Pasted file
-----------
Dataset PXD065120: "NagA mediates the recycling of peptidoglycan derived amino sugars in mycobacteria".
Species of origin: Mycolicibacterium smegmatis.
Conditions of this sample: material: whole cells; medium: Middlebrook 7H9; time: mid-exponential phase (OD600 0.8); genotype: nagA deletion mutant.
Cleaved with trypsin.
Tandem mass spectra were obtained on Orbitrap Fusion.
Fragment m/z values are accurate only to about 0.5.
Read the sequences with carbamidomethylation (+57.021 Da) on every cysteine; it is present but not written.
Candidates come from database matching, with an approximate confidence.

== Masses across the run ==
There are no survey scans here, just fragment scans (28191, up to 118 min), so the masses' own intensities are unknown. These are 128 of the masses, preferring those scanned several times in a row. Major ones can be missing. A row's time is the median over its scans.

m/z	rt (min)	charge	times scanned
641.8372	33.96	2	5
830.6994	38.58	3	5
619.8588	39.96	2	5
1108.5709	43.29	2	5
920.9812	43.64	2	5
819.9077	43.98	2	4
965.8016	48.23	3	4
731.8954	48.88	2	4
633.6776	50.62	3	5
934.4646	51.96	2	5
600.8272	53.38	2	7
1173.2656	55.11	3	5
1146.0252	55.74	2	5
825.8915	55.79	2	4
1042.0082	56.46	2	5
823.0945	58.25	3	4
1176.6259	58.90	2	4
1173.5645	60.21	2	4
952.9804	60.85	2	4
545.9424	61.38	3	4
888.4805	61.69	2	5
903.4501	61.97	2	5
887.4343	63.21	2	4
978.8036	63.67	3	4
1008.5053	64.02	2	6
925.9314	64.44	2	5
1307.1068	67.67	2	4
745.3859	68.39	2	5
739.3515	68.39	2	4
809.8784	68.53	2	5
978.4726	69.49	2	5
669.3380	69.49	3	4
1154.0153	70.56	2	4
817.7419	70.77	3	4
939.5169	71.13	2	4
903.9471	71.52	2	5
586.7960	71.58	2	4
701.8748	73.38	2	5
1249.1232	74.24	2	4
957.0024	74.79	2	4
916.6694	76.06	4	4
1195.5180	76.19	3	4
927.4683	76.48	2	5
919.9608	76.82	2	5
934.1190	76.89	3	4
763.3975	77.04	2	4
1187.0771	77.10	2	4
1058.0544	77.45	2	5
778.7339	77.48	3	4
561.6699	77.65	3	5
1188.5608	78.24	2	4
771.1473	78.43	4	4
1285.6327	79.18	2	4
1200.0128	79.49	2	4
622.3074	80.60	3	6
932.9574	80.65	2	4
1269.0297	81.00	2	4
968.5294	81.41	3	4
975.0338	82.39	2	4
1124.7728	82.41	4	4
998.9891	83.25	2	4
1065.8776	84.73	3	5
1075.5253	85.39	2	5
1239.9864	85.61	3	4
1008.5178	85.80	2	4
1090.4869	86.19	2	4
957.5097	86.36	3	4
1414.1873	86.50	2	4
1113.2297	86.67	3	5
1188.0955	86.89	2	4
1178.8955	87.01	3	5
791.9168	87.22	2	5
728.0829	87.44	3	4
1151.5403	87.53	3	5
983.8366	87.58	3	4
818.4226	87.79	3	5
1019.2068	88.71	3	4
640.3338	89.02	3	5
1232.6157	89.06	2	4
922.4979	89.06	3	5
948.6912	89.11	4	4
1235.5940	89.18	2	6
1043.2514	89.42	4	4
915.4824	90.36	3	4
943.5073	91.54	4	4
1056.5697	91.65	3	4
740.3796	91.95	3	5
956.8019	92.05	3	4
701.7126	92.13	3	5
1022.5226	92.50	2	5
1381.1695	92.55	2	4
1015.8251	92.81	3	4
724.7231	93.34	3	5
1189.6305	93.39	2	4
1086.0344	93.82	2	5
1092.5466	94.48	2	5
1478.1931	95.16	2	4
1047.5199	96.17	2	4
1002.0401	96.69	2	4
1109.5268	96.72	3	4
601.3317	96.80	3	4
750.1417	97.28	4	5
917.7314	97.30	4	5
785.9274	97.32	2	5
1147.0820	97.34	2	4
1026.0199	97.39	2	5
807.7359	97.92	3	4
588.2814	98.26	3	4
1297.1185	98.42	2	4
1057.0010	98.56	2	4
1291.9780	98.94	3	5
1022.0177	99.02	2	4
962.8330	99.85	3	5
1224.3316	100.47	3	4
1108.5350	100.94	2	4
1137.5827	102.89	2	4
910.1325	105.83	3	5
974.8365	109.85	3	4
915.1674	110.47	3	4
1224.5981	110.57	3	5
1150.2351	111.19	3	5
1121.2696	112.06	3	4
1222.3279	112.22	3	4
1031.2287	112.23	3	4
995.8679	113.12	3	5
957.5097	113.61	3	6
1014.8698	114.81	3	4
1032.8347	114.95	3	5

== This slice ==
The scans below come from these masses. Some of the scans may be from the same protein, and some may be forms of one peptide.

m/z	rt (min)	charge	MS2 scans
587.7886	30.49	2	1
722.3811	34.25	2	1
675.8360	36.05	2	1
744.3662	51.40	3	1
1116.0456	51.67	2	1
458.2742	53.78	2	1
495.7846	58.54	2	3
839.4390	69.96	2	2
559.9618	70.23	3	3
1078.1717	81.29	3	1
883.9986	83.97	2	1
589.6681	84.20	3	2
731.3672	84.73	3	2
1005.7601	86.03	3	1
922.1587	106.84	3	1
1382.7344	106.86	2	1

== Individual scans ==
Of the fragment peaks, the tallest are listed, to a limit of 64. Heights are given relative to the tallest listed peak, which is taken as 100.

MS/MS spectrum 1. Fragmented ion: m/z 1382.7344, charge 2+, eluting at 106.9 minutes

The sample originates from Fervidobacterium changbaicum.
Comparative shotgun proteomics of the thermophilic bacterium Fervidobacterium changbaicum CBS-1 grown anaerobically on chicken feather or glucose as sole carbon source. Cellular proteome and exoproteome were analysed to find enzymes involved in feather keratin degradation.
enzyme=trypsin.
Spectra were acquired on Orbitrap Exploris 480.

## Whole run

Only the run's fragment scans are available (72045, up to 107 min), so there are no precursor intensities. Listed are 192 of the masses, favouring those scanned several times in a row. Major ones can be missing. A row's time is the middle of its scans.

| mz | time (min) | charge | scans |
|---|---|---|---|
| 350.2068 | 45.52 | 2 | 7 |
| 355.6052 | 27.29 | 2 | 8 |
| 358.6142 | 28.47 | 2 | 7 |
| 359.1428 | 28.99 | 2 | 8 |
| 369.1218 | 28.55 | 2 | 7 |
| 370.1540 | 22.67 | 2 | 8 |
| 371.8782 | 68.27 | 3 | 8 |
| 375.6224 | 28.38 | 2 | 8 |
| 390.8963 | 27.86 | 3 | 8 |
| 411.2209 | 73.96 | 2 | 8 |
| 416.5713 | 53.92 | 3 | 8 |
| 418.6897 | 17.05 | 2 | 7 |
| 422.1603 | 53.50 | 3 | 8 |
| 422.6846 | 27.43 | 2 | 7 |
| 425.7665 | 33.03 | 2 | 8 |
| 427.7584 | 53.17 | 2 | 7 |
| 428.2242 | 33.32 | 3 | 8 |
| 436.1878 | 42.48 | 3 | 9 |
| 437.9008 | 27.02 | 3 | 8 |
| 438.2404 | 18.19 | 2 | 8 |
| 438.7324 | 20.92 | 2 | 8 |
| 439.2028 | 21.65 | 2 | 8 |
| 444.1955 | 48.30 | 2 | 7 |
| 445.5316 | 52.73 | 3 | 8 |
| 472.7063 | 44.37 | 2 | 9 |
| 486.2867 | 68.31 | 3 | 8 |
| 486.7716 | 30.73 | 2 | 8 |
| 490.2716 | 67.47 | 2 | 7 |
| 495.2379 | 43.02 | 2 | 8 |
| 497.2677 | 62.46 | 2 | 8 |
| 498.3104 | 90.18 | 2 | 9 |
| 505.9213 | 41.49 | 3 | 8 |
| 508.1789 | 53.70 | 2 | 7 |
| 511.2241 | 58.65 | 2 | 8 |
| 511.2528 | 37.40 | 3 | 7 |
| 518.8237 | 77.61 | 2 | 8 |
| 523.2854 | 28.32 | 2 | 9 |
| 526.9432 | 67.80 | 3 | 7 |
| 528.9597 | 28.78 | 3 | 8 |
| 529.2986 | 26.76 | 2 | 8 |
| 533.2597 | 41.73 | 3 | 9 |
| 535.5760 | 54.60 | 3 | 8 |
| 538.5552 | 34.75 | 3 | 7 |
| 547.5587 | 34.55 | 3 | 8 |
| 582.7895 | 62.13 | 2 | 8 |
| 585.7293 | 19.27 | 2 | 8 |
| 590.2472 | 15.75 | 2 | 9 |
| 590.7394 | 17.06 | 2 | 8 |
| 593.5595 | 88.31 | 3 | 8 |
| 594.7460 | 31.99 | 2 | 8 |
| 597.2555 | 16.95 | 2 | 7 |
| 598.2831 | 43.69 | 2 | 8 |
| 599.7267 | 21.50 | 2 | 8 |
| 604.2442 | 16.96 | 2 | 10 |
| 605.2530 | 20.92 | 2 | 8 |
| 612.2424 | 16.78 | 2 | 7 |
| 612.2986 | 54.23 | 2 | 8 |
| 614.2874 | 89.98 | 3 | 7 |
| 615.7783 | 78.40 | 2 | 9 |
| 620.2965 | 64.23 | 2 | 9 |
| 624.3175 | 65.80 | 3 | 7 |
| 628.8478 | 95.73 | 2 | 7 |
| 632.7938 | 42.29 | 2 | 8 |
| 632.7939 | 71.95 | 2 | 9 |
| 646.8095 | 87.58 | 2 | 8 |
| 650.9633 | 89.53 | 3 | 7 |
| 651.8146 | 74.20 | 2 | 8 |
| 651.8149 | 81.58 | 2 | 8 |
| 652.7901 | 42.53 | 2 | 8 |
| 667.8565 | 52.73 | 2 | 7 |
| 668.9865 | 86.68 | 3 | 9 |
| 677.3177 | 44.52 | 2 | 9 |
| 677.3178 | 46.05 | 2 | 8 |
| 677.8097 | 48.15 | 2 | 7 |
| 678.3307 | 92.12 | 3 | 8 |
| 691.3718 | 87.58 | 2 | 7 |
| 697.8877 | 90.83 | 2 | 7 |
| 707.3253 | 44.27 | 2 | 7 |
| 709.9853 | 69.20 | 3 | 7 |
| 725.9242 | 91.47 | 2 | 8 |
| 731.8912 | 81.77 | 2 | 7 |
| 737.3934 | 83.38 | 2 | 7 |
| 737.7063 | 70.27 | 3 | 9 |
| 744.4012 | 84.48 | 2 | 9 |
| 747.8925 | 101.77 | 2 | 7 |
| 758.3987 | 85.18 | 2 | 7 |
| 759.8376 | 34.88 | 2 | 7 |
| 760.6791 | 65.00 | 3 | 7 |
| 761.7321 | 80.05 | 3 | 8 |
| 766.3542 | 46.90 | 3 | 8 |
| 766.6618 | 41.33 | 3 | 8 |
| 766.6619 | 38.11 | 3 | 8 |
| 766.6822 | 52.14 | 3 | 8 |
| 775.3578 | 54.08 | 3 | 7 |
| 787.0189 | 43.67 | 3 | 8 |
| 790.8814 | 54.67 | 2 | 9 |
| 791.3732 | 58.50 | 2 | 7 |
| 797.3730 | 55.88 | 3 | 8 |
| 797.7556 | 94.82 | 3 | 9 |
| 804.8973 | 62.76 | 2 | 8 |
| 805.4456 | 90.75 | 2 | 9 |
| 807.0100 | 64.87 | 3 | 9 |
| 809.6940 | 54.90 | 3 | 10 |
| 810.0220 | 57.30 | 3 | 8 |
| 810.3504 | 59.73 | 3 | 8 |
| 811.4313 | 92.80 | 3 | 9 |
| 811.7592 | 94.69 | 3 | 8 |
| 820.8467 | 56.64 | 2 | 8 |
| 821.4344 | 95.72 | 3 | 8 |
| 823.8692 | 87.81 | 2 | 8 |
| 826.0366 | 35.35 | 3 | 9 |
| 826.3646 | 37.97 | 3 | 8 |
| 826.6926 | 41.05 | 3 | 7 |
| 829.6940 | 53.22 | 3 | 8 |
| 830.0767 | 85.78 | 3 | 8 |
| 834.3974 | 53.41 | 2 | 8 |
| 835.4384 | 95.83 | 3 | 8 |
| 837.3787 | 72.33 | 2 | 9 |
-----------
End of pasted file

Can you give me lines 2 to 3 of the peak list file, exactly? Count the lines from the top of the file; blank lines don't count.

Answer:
Species of origin: Mycolicibacterium smegmatis.
Conditions of this sample: material: whole cells; medium: Middlebrook 7H9; time: mid-exponential phase (OD600 0.8); genotype: nagA deletion mutant.